The start of the CDL

This is the first piece of the HistoriCie that was put into the Chimica Acta Lugduni. Here we will provide an image of what happened at the very beginning of the Chemisch Dispuut Leiden.

The beginning

May 20, 1926 is a date that all of us recognize. On that day, the first meeting of the (later named) ‘Physisch Chemisch Dispuut’ was held. If we can believe the first minutes (or notes), the association consisted of 23 members of which 17 attended the meeting. At this meeting, some crucial matters were discussed. The costs of the meeting were set at f. 4.50 to f. 5.00. The contribution was set at f. 1.00 gulden four times a year. In practice, however, it turned out that this contribution was not always kept up to date and during the first years a ‘kerkezakje’ was passed around a few times to pay for the meetings. An association needs a board, so that was also discussed during this meeting. The idea of letting the chair pass its turn in alphabetical order “lijkt niet veel sympathie te bestaan” (is not a lot of sympathy for). It must be said that deciphering the minutes is not always easy. “Niet veel” (not much) could also be read as “wel nul” (zero) or “wel veel” (a lot), which has quite an influence on the meaning of the text. The eventual task division is also not really logical to us. Mr. J.C. Baars becomes chair, Miss Lanzing becomes vice chair and vice secretary, and Mr. Groeneveld becomes secretary and treasurer. “Gezien de dwergachtige afmetingen van het thesauriesambt” (because of the small tasks of a treasurer), it is not necessary to separate the tasks of the secretary and treasurer. The first room that was used by the association was given by Miss. de Beer. Because of her culinary contribution to Prof. Schneide, the small classroom was made available, “onder uitdrukkelijke voorwaarde dat een eventueel stilleven (als: gebakjes, aan de ramen klevende en gordijnen in thee gedrenkt) indien mogelijk vermeden worden” (under the condition that a possible still life is avoided). If you are a small association that is still in their child years, you have to rely on the small things. Our association did not even have a name yet at that time. Everyone was asked to help think of a beautiful name. We actually still see that (a sign that history repeats itself). When a name has to be thought of, we do a contest. The eventual choice of the word ‘dispuut’ as a name for an association seems in this time unusual. In light of what the association did at the time, it is actually very fitting. A ‘dispuut’ still means an informal disagreement. In somewhat older Dutch, ‘dispuut’ also meant as much as recite, colloquialism. This, as we shall see, is very typical of the then prevailing view of the newly established ‘dispuut’.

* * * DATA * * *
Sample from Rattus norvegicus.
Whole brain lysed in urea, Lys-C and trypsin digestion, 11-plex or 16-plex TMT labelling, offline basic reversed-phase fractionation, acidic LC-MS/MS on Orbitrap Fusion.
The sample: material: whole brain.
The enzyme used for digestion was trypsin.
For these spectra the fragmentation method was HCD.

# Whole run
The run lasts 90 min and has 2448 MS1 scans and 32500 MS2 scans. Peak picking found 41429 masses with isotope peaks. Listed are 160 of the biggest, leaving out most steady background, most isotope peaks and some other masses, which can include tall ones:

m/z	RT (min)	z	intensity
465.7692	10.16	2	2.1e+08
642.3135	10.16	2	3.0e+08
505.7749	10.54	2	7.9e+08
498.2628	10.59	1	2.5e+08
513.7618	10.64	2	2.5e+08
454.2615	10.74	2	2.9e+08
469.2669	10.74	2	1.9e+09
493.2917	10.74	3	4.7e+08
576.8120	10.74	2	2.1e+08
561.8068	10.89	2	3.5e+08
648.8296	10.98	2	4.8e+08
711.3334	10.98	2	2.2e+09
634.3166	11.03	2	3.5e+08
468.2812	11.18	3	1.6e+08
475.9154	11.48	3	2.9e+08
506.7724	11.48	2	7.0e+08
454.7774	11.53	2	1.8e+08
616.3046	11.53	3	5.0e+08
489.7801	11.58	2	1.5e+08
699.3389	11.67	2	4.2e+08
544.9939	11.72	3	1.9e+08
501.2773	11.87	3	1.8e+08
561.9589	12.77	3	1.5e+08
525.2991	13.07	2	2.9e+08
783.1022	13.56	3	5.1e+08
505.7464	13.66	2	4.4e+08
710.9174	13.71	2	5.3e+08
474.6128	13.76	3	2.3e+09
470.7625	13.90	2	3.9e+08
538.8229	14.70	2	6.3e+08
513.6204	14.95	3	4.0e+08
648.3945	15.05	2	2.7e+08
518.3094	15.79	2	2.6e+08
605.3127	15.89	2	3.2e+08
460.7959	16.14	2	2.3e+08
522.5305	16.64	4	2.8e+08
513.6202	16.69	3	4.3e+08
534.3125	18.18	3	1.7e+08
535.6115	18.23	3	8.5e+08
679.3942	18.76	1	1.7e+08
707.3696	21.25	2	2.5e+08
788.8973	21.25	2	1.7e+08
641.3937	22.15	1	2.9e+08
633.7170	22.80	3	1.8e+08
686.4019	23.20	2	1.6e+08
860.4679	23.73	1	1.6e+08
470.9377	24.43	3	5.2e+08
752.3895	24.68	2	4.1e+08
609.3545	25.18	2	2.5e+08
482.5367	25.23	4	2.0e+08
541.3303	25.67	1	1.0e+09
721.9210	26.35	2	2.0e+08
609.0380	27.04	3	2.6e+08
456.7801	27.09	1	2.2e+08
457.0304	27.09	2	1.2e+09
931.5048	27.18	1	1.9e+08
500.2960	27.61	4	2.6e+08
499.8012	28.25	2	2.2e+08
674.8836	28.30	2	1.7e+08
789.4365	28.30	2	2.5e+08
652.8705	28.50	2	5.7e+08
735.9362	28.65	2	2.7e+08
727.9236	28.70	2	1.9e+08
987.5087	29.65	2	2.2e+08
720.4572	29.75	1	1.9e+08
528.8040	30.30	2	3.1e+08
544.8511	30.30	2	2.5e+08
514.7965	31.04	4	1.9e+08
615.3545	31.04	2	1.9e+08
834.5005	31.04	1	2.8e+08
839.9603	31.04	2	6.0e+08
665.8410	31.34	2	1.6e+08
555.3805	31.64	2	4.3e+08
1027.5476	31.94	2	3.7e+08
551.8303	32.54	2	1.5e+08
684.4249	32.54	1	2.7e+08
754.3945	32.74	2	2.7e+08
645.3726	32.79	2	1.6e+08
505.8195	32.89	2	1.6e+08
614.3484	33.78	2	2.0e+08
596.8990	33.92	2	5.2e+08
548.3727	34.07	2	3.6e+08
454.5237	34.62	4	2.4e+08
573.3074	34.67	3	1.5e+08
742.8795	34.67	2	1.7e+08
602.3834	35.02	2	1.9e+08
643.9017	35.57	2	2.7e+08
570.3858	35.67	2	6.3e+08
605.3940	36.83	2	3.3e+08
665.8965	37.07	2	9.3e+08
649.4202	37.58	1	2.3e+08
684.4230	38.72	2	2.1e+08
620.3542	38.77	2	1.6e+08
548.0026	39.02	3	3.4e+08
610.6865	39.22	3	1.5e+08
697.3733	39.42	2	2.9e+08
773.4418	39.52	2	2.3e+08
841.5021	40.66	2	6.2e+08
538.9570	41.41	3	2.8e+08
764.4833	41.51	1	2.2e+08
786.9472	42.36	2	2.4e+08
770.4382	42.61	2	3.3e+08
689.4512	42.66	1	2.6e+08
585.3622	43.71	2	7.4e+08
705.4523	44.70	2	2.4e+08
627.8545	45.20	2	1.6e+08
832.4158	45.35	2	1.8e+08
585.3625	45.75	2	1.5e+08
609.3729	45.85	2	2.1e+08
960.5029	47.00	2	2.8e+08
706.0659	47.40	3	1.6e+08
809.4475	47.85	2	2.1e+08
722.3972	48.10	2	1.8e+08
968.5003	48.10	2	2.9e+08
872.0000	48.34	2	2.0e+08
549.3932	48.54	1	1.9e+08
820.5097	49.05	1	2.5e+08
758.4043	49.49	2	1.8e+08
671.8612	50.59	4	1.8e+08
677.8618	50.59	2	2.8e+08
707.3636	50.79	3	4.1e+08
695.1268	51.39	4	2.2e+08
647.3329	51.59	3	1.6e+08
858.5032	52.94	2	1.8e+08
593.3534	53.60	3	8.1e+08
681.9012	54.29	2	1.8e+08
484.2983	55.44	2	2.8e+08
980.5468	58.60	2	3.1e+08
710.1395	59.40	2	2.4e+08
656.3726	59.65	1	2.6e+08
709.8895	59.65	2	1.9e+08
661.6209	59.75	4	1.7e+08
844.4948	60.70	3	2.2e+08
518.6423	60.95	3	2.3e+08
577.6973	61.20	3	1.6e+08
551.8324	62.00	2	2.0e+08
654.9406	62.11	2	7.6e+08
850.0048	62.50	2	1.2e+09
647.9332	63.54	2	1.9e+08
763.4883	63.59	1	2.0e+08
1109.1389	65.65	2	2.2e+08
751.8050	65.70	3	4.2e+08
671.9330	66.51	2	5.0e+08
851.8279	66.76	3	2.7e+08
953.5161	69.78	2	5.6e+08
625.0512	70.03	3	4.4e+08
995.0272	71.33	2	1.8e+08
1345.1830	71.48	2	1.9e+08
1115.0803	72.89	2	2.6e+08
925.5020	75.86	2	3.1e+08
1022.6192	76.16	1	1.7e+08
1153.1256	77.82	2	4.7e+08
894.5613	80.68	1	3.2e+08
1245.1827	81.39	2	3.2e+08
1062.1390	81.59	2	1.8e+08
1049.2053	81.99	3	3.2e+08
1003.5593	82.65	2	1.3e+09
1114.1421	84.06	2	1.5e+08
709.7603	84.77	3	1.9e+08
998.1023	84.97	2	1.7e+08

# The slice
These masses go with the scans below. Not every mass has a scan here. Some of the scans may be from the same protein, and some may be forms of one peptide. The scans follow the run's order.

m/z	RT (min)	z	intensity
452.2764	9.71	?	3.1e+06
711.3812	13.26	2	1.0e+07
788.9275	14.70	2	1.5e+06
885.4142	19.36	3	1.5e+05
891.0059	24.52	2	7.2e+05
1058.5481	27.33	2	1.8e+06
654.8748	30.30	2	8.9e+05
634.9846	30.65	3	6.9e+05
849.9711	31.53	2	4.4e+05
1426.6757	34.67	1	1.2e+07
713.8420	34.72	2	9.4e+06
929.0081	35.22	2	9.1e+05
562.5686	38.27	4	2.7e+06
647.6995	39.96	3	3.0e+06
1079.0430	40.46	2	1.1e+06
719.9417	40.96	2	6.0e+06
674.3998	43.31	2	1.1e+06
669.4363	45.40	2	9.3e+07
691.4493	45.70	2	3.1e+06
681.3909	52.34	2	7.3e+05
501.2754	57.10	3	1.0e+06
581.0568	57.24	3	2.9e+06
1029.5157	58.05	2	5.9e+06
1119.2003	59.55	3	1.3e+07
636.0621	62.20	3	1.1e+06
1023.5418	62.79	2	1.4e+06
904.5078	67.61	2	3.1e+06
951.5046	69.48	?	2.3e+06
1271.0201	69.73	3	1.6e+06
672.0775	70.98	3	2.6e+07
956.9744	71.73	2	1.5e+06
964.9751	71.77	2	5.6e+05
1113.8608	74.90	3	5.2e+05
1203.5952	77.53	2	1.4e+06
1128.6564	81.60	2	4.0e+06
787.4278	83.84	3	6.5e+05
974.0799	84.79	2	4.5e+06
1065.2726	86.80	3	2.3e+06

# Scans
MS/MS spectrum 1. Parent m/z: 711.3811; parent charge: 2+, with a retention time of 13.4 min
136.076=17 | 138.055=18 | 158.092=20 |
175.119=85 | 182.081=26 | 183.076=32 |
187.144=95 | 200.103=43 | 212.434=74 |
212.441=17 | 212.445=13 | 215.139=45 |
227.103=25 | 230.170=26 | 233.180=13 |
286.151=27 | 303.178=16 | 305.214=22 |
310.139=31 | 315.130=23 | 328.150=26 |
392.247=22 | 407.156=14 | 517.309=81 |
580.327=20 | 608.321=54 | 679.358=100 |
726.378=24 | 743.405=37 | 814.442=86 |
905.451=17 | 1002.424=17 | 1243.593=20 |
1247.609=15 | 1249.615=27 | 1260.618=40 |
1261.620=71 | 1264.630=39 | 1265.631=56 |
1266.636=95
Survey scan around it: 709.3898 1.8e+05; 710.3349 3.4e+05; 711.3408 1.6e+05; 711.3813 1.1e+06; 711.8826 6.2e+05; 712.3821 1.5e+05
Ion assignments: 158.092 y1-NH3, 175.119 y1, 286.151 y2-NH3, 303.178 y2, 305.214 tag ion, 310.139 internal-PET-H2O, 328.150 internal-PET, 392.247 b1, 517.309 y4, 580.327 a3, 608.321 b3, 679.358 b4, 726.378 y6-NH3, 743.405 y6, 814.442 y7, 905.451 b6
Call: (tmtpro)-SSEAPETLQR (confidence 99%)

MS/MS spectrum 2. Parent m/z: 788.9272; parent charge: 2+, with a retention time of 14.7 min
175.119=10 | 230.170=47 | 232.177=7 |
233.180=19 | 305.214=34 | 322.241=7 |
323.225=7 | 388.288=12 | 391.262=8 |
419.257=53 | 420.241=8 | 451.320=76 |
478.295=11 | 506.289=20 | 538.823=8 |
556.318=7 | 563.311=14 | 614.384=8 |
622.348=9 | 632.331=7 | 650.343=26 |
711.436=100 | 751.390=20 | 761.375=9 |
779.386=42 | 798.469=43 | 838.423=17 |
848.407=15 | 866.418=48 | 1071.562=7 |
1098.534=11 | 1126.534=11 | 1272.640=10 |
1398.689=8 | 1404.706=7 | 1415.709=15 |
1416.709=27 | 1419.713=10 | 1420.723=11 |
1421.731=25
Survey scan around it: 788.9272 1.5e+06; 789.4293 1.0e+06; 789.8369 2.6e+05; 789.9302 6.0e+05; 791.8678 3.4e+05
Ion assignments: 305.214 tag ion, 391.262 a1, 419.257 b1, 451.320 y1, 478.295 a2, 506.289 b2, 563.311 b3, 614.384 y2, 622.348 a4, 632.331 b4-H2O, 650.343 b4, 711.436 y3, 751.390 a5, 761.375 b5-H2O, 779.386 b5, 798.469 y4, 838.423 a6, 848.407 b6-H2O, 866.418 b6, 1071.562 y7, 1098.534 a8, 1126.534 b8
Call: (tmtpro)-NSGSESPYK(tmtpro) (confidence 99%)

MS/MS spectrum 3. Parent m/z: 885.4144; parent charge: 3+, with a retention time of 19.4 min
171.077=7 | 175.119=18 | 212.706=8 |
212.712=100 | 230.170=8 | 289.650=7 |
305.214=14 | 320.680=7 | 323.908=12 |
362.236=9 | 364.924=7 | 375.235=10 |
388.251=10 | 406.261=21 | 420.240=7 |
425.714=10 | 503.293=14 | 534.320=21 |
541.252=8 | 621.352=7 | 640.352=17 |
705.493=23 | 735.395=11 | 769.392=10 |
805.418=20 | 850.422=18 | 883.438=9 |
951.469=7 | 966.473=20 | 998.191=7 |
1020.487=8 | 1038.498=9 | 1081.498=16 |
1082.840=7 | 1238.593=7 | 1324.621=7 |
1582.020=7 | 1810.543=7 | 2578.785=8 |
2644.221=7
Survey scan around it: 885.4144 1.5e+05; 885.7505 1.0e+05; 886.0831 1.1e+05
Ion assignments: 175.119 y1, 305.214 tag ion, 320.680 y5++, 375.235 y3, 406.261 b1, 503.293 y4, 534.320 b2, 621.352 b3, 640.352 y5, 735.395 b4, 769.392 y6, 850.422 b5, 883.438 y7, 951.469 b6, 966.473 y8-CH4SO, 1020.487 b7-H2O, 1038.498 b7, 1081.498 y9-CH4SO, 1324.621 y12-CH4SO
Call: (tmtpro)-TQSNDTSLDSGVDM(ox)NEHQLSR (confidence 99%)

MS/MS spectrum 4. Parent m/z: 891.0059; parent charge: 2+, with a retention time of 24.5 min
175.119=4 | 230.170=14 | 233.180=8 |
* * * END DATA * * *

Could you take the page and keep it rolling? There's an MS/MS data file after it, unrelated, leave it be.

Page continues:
From meetings to an association